8. Impact of HCMV infection on the NKR distribution in immunocompromised patients
  9. Is the NKG2C+ NK-cell expansion HCMV-specific?
  10. How does HCMV infection reshape the NK-cell compartment?
  11. Concluding remarks: Implications for clinical studies
  12. Acknowledgements
  13. Conflict of interest
  14. References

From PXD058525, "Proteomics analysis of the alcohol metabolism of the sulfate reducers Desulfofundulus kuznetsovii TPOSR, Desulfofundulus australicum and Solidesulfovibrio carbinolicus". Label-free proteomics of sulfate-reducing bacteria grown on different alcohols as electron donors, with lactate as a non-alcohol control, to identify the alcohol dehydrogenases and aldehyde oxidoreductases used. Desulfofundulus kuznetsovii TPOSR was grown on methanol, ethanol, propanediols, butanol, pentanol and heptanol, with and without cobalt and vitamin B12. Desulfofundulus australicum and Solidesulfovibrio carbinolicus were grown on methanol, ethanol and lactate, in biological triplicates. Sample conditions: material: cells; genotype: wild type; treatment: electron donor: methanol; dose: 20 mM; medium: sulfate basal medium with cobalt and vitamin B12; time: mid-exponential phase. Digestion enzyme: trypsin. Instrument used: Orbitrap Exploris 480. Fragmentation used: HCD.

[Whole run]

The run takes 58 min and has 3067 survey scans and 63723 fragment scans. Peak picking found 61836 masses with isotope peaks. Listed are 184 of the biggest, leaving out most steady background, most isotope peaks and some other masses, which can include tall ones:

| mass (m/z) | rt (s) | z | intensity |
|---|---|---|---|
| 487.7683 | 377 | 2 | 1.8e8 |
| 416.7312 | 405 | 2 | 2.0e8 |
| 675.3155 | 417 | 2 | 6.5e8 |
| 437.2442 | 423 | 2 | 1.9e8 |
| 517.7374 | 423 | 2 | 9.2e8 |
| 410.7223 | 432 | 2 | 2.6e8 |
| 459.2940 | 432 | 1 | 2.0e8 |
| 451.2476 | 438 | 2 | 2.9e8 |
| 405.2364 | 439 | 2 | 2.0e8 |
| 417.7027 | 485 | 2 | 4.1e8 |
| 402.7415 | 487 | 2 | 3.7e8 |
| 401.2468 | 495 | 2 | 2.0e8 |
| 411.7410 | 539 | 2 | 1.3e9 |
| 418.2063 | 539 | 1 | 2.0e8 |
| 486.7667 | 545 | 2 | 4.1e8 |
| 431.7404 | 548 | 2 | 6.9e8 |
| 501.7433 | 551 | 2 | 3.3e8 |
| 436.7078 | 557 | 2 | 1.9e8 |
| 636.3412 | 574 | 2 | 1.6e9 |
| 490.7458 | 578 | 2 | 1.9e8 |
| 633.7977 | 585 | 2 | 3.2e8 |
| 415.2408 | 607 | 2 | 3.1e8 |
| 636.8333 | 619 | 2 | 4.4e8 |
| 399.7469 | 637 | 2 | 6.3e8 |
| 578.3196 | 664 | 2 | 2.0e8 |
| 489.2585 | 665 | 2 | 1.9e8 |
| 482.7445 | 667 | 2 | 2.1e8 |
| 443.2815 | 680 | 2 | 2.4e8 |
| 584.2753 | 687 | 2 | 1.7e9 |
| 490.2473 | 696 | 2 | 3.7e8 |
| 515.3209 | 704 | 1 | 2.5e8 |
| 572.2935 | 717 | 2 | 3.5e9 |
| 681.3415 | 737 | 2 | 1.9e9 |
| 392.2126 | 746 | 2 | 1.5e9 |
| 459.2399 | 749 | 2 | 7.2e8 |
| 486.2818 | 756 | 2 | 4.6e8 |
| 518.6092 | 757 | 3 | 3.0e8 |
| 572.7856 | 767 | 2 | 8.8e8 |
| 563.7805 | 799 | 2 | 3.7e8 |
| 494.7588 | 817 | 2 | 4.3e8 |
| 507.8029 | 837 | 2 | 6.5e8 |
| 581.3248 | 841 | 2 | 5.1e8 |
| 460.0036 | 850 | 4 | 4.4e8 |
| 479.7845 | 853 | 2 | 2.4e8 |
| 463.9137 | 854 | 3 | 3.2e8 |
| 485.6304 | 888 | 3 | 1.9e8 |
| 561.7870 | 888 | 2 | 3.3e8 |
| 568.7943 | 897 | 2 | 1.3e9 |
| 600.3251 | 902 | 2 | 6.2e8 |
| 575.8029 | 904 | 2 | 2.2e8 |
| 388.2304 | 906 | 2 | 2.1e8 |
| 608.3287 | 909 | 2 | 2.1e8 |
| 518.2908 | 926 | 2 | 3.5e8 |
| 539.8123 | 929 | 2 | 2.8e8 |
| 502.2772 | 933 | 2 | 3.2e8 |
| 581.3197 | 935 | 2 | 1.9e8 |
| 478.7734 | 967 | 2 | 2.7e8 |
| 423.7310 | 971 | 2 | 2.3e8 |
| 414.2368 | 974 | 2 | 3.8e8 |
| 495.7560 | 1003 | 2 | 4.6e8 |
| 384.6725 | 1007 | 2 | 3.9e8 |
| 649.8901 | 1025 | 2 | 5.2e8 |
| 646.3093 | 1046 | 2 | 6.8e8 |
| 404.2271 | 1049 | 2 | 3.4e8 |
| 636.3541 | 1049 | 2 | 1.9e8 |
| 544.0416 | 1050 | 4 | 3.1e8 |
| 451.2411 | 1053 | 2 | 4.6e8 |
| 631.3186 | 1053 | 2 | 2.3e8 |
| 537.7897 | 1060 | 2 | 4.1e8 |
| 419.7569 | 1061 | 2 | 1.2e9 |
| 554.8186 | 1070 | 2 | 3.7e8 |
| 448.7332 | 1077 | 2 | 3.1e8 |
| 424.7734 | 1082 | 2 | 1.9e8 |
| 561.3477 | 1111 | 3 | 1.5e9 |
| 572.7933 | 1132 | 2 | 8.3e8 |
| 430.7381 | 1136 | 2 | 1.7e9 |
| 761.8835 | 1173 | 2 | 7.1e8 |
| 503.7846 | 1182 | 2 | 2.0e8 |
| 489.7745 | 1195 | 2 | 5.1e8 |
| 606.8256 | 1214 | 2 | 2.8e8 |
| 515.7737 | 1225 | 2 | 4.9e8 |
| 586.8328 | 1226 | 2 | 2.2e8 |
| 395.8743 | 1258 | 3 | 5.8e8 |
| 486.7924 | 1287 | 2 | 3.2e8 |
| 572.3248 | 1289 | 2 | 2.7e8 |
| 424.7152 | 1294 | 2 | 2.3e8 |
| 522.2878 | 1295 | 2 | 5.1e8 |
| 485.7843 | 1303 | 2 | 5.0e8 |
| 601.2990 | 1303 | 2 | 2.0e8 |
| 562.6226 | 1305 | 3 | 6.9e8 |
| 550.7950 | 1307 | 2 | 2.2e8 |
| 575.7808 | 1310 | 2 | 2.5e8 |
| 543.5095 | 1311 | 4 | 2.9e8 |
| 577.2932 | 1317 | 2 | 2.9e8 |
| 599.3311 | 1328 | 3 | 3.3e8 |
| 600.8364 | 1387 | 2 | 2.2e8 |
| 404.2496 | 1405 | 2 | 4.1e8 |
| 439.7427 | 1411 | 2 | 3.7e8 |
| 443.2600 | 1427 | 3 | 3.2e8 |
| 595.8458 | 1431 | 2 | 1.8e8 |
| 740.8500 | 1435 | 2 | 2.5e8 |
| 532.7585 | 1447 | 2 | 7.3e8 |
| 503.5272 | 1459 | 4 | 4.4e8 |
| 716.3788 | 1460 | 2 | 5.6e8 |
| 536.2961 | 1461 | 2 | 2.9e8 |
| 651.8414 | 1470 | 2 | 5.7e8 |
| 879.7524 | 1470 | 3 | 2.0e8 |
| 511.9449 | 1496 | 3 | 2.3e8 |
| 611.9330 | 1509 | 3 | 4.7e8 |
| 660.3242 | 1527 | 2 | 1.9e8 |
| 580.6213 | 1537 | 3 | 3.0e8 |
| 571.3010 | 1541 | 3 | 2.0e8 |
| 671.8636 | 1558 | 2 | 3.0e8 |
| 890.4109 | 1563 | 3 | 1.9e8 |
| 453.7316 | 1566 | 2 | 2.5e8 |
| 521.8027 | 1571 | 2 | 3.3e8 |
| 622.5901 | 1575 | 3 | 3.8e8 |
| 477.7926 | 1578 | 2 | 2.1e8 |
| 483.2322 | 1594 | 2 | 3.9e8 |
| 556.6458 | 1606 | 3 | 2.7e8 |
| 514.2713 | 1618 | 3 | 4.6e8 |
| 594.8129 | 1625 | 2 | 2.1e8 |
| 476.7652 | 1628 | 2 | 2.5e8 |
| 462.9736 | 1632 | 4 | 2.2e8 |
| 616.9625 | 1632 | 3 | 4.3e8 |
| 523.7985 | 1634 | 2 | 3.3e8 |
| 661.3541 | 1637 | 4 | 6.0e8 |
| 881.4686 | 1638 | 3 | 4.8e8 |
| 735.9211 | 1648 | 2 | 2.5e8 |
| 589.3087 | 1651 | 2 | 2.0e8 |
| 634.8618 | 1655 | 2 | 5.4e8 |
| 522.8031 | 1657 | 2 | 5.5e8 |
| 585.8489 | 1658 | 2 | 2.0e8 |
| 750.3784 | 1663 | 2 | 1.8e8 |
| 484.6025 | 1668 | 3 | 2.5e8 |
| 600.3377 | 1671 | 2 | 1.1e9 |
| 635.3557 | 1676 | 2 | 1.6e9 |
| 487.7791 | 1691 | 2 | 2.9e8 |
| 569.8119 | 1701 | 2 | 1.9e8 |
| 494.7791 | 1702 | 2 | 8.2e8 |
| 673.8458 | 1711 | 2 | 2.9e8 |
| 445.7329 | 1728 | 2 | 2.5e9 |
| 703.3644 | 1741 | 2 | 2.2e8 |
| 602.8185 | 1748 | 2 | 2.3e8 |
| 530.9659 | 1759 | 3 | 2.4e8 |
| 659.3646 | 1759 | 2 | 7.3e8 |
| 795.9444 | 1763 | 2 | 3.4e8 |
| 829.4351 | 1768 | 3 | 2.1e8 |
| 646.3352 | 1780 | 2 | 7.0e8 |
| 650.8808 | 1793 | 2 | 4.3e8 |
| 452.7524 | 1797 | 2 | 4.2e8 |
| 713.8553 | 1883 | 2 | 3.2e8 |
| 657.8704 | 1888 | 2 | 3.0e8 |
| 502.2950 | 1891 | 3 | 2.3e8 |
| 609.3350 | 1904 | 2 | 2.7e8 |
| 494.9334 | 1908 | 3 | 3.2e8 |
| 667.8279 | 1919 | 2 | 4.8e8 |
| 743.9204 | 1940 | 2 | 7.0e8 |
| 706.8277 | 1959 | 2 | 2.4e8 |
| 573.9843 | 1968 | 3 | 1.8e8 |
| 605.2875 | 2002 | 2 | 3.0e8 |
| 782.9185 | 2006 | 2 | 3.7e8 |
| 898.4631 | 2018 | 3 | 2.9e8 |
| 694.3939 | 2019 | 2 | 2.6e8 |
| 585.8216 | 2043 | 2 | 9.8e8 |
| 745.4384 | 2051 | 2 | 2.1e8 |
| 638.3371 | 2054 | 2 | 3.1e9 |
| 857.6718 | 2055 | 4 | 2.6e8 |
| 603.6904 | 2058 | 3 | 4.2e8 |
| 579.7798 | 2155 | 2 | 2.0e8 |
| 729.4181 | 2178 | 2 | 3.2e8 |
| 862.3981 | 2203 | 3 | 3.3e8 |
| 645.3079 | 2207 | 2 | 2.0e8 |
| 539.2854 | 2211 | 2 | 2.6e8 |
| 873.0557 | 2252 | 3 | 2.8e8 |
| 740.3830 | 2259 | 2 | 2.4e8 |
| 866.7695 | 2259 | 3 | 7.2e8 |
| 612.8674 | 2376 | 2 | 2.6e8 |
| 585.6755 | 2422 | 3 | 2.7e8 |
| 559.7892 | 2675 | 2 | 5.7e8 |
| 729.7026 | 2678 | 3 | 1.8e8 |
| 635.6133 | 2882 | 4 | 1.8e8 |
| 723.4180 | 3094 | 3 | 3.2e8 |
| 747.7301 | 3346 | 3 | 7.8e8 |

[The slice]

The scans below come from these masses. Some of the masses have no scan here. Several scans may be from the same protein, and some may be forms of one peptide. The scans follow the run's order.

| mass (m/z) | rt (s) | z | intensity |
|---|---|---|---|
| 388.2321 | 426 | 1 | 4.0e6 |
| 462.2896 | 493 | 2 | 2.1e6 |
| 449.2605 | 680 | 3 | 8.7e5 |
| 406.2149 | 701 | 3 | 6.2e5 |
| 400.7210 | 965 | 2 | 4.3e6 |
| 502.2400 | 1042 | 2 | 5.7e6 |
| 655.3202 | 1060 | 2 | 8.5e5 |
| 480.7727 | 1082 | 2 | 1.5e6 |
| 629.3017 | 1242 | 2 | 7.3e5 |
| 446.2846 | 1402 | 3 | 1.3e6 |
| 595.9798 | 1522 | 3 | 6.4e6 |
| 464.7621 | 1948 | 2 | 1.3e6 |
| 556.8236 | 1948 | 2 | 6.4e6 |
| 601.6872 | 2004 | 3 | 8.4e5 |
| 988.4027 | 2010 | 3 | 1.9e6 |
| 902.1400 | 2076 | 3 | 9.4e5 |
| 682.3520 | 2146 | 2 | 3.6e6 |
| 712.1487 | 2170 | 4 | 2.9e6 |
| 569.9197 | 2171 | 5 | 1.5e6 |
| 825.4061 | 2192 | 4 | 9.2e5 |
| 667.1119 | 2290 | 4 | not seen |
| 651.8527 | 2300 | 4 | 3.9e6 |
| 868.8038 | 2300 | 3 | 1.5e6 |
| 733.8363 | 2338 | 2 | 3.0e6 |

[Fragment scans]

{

The CD94 and NKG2 genes are clustered at the NK gene complex (NKC) on human chromosome 12 [20, 21], coding for lectin-like membrane glycoproteins which are assembled as heterodimers [22-24]. The CD94/NKG2A inhibitory receptor recruits the SHP-1 tyrosine phosphatase through the NKG2A “immunoreceptor tyrosine based inhibition motifs” (ITIMs), whereas CD94/NKG2C is associated with the ITAM-bearing DAP12 adapter, signaling via protein tyrosine kinase-dependent pathways [25]. Expression at the protein level of NKG2E, a third member of the gene family, which generates two transcripts (NKG2E and NKG2H) by alternative splicing, remains uncertain as flow cytometry data with specific mAbs are not available.